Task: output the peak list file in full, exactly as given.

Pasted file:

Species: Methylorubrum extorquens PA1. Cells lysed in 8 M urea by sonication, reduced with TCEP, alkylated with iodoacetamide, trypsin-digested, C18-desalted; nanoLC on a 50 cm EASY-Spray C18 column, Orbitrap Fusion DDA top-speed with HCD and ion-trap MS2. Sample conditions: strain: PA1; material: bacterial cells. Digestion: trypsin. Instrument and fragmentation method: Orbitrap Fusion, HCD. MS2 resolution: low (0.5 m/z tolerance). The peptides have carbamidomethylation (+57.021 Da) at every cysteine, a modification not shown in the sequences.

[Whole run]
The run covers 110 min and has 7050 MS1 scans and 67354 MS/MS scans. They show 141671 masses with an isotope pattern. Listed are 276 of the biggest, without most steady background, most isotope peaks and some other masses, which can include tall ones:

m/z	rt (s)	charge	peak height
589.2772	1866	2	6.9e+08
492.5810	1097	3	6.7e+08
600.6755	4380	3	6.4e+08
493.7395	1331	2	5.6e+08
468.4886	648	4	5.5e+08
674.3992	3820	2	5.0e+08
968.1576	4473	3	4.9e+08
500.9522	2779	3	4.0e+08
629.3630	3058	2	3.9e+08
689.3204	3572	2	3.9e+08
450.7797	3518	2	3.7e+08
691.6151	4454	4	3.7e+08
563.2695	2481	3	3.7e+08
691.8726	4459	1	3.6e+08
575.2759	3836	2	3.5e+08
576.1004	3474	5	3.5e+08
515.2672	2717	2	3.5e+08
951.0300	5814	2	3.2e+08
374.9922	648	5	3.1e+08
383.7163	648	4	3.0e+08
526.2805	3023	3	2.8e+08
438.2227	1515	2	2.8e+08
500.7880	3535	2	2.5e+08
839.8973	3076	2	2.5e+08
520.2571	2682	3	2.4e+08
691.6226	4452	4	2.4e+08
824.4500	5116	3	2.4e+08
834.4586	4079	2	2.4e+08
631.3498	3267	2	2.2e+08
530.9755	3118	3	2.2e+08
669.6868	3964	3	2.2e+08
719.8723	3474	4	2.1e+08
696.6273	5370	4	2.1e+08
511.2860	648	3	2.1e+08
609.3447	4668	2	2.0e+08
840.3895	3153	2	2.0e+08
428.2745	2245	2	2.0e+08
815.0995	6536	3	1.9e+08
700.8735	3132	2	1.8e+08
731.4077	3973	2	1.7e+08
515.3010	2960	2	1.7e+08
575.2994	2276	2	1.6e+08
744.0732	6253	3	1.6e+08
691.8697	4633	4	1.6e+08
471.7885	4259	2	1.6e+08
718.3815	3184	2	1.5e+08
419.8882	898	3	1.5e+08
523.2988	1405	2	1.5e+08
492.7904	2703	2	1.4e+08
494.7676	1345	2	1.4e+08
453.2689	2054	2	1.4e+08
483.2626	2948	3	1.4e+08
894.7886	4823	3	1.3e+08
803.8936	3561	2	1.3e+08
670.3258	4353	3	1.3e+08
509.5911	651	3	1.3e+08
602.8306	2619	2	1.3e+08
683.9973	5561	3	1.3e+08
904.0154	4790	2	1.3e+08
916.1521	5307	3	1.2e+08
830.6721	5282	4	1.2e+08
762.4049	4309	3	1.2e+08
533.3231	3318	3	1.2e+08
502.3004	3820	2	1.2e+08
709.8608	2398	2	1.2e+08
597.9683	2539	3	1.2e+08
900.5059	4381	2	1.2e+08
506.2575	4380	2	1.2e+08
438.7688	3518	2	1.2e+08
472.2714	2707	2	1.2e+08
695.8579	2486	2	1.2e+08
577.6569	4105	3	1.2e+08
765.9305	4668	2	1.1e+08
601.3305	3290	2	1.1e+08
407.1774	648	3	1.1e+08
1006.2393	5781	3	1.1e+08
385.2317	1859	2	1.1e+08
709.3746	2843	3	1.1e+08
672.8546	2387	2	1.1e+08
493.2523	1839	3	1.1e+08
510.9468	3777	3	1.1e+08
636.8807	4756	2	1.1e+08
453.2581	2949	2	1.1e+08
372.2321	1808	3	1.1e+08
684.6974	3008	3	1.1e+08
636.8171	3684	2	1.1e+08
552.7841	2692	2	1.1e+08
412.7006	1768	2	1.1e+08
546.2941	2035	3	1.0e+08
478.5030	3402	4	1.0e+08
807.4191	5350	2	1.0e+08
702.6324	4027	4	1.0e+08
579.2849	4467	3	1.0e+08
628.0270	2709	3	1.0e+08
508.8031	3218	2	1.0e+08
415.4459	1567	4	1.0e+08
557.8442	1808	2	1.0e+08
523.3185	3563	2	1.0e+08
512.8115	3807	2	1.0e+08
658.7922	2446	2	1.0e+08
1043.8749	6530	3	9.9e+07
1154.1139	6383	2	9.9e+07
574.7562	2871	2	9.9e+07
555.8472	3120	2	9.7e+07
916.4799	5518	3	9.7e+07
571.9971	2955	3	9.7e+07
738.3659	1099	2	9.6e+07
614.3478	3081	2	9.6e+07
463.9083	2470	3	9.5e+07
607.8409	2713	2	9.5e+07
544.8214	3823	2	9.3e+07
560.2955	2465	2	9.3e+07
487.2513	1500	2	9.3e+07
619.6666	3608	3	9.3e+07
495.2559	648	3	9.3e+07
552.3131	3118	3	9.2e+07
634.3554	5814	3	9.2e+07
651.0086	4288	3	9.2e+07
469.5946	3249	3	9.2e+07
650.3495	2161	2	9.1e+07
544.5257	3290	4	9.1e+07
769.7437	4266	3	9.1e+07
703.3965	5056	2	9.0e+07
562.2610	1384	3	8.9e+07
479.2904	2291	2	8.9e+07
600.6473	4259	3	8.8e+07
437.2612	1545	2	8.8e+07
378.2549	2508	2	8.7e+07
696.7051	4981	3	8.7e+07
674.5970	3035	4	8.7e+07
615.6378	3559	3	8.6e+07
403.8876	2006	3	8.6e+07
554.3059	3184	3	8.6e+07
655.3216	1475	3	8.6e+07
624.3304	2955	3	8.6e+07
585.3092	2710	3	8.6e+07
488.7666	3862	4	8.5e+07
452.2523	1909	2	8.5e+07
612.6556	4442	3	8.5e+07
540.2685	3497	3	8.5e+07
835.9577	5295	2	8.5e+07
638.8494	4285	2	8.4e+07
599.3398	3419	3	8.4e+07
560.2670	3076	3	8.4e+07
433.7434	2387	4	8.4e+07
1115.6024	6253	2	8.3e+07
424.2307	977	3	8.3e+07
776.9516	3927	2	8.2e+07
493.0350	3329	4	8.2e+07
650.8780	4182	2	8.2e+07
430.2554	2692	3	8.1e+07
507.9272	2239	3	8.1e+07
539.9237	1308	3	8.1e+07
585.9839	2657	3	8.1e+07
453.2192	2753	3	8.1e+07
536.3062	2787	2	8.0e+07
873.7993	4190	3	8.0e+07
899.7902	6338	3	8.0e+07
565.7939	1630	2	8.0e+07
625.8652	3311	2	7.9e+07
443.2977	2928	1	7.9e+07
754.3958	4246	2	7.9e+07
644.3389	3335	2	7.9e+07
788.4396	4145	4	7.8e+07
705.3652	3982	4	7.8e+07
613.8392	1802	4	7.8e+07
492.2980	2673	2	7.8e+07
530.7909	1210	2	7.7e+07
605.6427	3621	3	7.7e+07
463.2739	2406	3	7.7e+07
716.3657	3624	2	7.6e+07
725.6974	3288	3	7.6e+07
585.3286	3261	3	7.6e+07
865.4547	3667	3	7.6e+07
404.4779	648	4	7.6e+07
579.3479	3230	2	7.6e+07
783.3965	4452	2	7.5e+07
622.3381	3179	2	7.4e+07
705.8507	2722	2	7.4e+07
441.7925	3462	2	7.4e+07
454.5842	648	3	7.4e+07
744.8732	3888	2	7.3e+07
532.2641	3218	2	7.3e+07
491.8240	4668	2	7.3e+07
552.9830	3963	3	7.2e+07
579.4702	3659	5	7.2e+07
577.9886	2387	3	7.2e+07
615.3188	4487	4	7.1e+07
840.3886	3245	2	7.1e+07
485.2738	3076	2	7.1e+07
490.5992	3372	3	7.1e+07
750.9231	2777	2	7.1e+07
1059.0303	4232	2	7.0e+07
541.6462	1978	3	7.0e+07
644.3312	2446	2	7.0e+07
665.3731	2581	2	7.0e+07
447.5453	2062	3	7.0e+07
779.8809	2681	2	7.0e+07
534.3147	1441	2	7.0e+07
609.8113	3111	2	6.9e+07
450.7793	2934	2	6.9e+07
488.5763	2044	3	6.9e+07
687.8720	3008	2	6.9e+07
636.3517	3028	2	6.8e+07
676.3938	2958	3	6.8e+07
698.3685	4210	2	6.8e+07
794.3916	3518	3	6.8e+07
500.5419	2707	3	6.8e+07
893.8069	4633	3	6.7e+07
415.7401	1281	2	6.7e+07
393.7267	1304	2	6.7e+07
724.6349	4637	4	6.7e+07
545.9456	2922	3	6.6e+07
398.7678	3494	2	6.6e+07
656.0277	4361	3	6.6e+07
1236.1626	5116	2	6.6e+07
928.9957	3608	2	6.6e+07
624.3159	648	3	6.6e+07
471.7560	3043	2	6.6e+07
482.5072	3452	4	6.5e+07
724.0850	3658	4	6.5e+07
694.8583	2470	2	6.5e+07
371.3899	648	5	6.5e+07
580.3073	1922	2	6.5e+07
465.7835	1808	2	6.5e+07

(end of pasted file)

Species: Methylorubrum extorquens PA1. Cells lysed in 8 M urea by sonication, reduced with TCEP, alkylated with iodoacetamide, trypsin-digested, C18-desalted; nanoLC on a 50 cm EASY-Spray C18 column, Orbitrap Fusion DDA top-speed with HCD and ion-trap MS2. Sample conditions: strain: PA1; material: bacterial cells. Digestion: trypsin. Instrument and fragmentation method: Orbitrap Fusion, HCD. MS2 resolution: low (0.5 m/z tolerance). The peptides have carbamidomethylation (+57.021 Da) at every cysteine, a modification not shown in the sequences.

[Whole run]
The run covers 110 min and has 7050 MS1 scans and 67354 MS/MS scans. They show 141671 masses with an isotope pattern. Listed are 276 of the biggest, without most steady background, most isotope peaks and some other masses, which can include tall ones:

m/z	rt (s)	charge	peak height
589.2772	1866	2	6.9e+08
492.5810	1097	3	6.7e+08
600.6755	4380	3	6.4e+08
493.7395	1331	2	5.6e+08
468.4886	648	4	5.5e+08
674.3992	3820	2	5.0e+08
968.1576	4473	3	4.9e+08
500.9522	2779	3	4.0e+08
629.3630	3058	2	3.9e+08
689.3204	3572	2	3.9e+08
450.7797	3518	2	3.7e+08
691.6151	4454	4	3.7e+08
563.2695	2481	3	3.7e+08
691.8726	4459	1	3.6e+08
575.2759	3836	2	3.5e+08
576.1004	3474	5	3.5e+08
515.2672	2717	2	3.5e+08
951.0300	5814	2	3.2e+08
374.9922	648	5	3.1e+08
383.7163	648	4	3.0e+08
526.2805	3023	3	2.8e+08
438.2227	1515	2	2.8e+08
500.7880	3535	2	2.5e+08
839.8973	3076	2	2.5e+08
520.2571	2682	3	2.4e+08
691.6226	4452	4	2.4e+08
824.4500	5116	3	2.4e+08
834.4586	4079	2	2.4e+08
631.3498	3267	2	2.2e+08
530.9755	3118	3	2.2e+08
669.6868	3964	3	2.2e+08
719.8723	3474	4	2.1e+08
696.6273	5370	4	2.1e+08
511.2860	648	3	2.1e+08
609.3447	4668	2	2.0e+08
840.3895	3153	2	2.0e+08
428.2745	2245	2	2.0e+08
815.0995	6536	3	1.9e+08
700.8735	3132	2	1.8e+08
731.4077	3973	2	1.7e+08
515.3010	2960	2	1.7e+08
575.2994	2276	2	1.6e+08
744.0732	6253	3	1.6e+08
691.8697	4633	4	1.6e+08
471.7885	4259	2	1.6e+08
718.3815	3184	2	1.5e+08
419.8882	898	3	1.5e+08
523.2988	1405	2	1.5e+08
492.7904	2703	2	1.4e+08
494.7676	1345	2	1.4e+08
453.2689	2054	2	1.4e+08
483.2626	2948	3	1.4e+08
894.7886	4823	3	1.3e+08
803.8936	3561	2	1.3e+08
670.3258	4353	3	1.3e+08
509.5911	651	3	1.3e+08
602.8306	2619	2	1.3e+08
683.9973	5561	3	1.3e+08
904.0154	4790	2	1.3e+08
916.1521	5307	3	1.2e+08
830.6721	5282	4	1.2e+08
762.4049	4309	3	1.2e+08
533.3231	3318	3	1.2e+08
502.3004	3820	2	1.2e+08
709.8608	2398	2	1.2e+08
597.9683	2539	3	1.2e+08
900.5059	4381	2	1.2e+08
506.2575	4380	2	1.2e+08
438.7688	3518	2	1.2e+08
472.2714	2707	2	1.2e+08
695.8579	2486	2	1.2e+08
577.6569	4105	3	1.2e+08
765.9305	4668	2	1.1e+08
601.3305	3290	2	1.1e+08
407.1774	648	3	1.1e+08
1006.2393	5781	3	1.1e+08
385.2317	1859	2	1.1e+08
709.3746	2843	3	1.1e+08
672.8546	2387	2	1.1e+08
493.2523	1839	3	1.1e+08
510.9468	3777	3	1.1e+08
636.8807	4756	2	1.1e+08
453.2581	2949	2	1.1e+08
372.2321	1808	3	1.1e+08
684.6974	3008	3	1.1e+08
636.8171	3684	2	1.1e+08
552.7841	2692	2	1.1e+08
412.7006	1768	2	1.1e+08
546.2941	2035	3	1.0e+08
478.5030	3402	4	1.0e+08
807.4191	5350	2	1.0e+08
702.6324	4027	4	1.0e+08
579.2849	4467	3	1.0e+08
628.0270	2709	3	1.0e+08
508.8031	3218	2	1.0e+08
415.4459	1567	4	1.0e+08
557.8442	1808	2	1.0e+08
523.3185	3563	2	1.0e+08
512.8115	3807	2	1.0e+08
658.7922	2446	2	1.0e+08
1043.8749	6530	3	9.9e+07
1154.1139	6383	2	9.9e+07
574.7562	2871	2	9.9e+07
555.8472	3120	2	9.7e+07
916.4799	5518	3	9.7e+07
571.9971	2955	3	9.7e+07
738.3659	1099	2	9.6e+07
614.3478	3081	2	9.6e+07
463.9083	2470	3	9.5e+07
607.8409	2713	2	9.5e+07
544.8214	3823	2	9.3e+07
560.2955	2465	2	9.3e+07
487.2513	1500	2	9.3e+07
619.6666	3608	3	9.3e+07
495.2559	648	3	9.3e+07
552.3131	3118	3	9.2e+07
634.3554	5814	3	9.2e+07
651.0086	4288	3	9.2e+07
469.5946	3249	3	9.2e+07
650.3495	2161	2	9.1e+07
544.5257	3290	4	9.1e+07
769.7437	4266	3	9.1e+07
703.3965	5056	2	9.0e+07
562.2610	1384	3	8.9e+07
479.2904	2291	2	8.9e+07
600.6473	4259	3	8.8e+07
437.2612	1545	2	8.8e+07
378.2549	2508	2	8.7e+07
696.7051	4981	3	8.7e+07
674.5970	3035	4	8.7e+07
615.6378	3559	3	8.6e+07
403.8876	2006	3	8.6e+07
554.3059	3184	3	8.6e+07
655.3216	1475	3	8.6e+07
624.3304	2955	3	8.6e+07
585.3092	2710	3	8.6e+07
488.7666	3862	4	8.5e+07
452.2523	1909	2	8.5e+07
612.6556	4442	3	8.5e+07
540.2685	3497	3	8.5e+07
835.9577	5295	2	8.5e+07
638.8494	4285	2	8.4e+07
599.3398	3419	3	8.4e+07
560.2670	3076	3	8.4e+07
433.7434	2387	4	8.4e+07
1115.6024	6253	2	8.3e+07
424.2307	977	3	8.3e+07
776.9516	3927	2	8.2e+07
493.0350	3329	4	8.2e+07
650.8780	4182	2	8.2e+07
430.2554	2692	3	8.1e+07
507.9272	2239	3	8.1e+07
539.9237	1308	3	8.1e+07
585.9839	2657	3	8.1e+07
453.2192	2753	3	8.1e+07
536.3062	2787	2	8.0e+07
873.7993	4190	3	8.0e+07
899.7902	6338	3	8.0e+07
565.7939	1630	2	8.0e+07
625.8652	3311	2	7.9e+07
443.2977	2928	1	7.9e+07
754.3958	4246	2	7.9e+07
644.3389	3335	2	7.9e+07
788.4396	4145	4	7.8e+07
705.3652	3982	4	7.8e+07
613.8392	1802	4	7.8e+07
492.2980	2673	2	7.8e+07
530.7909	1210	2	7.7e+07
605.6427	3621	3	7.7e+07
463.2739	2406	3	7.7e+07
716.3657	3624	2	7.6e+07
725.6974	3288	3	7.6e+07
585.3286	3261	3	7.6e+07
865.4547	3667	3	7.6e+07
404.4779	648	4	7.6e+07
579.3479	3230	2	7.6e+07
783.3965	4452	2	7.5e+07
622.3381	3179	2	7.4e+07
705.8507	2722	2	7.4e+07
441.7925	3462	2	7.4e+07
454.5842	648	3	7.4e+07
744.8732	3888	2	7.3e+07
532.2641	3218	2	7.3e+07
491.8240	4668	2	7.3e+07
552.9830	3963	3	7.2e+07
579.4702	3659	5	7.2e+07
577.9886	2387	3	7.2e+07
615.3188	4487	4	7.1e+07
840.3886	3245	2	7.1e+07
485.2738	3076	2	7.1e+07
490.5992	3372	3	7.1e+07
750.9231	2777	2	7.1e+07
1059.0303	4232	2	7.0e+07
541.6462	1978	3	7.0e+07
644.3312	2446	2	7.0e+07
665.3731	2581	2	7.0e+07
447.5453	2062	3	7.0e+07
779.8809	2681	2	7.0e+07
534.3147	1441	2	7.0e+07
609.8113	3111	2	6.9e+07
450.7793	2934	2	6.9e+07
488.5763	2044	3	6.9e+07
687.8720	3008	2	6.9e+07
636.3517	3028	2	6.8e+07
676.3938	2958	3	6.8e+07
698.3685	4210	2	6.8e+07
794.3916	3518	3	6.8e+07
500.5419	2707	3	6.8e+07
893.8069	4633	3	6.7e+07
415.7401	1281	2	6.7e+07
393.7267	1304	2	6.7e+07
724.6349	4637	4	6.7e+07
545.9456	2922	3	6.6e+07
398.7678	3494	2	6.6e+07
656.0277	4361	3	6.6e+07
1236.1626	5116	2	6.6e+07
928.9957	3608	2	6.6e+07
624.3159	648	3	6.6e+07
471.7560	3043	2	6.6e+07
482.5072	3452	4	6.5e+07
724.0850	3658	4	6.5e+07
694.8583	2470	2	6.5e+07
371.3899	648	5	6.5e+07
580.3073	1922	2	6.5e+07
465.7835	1808	2	6.5e+07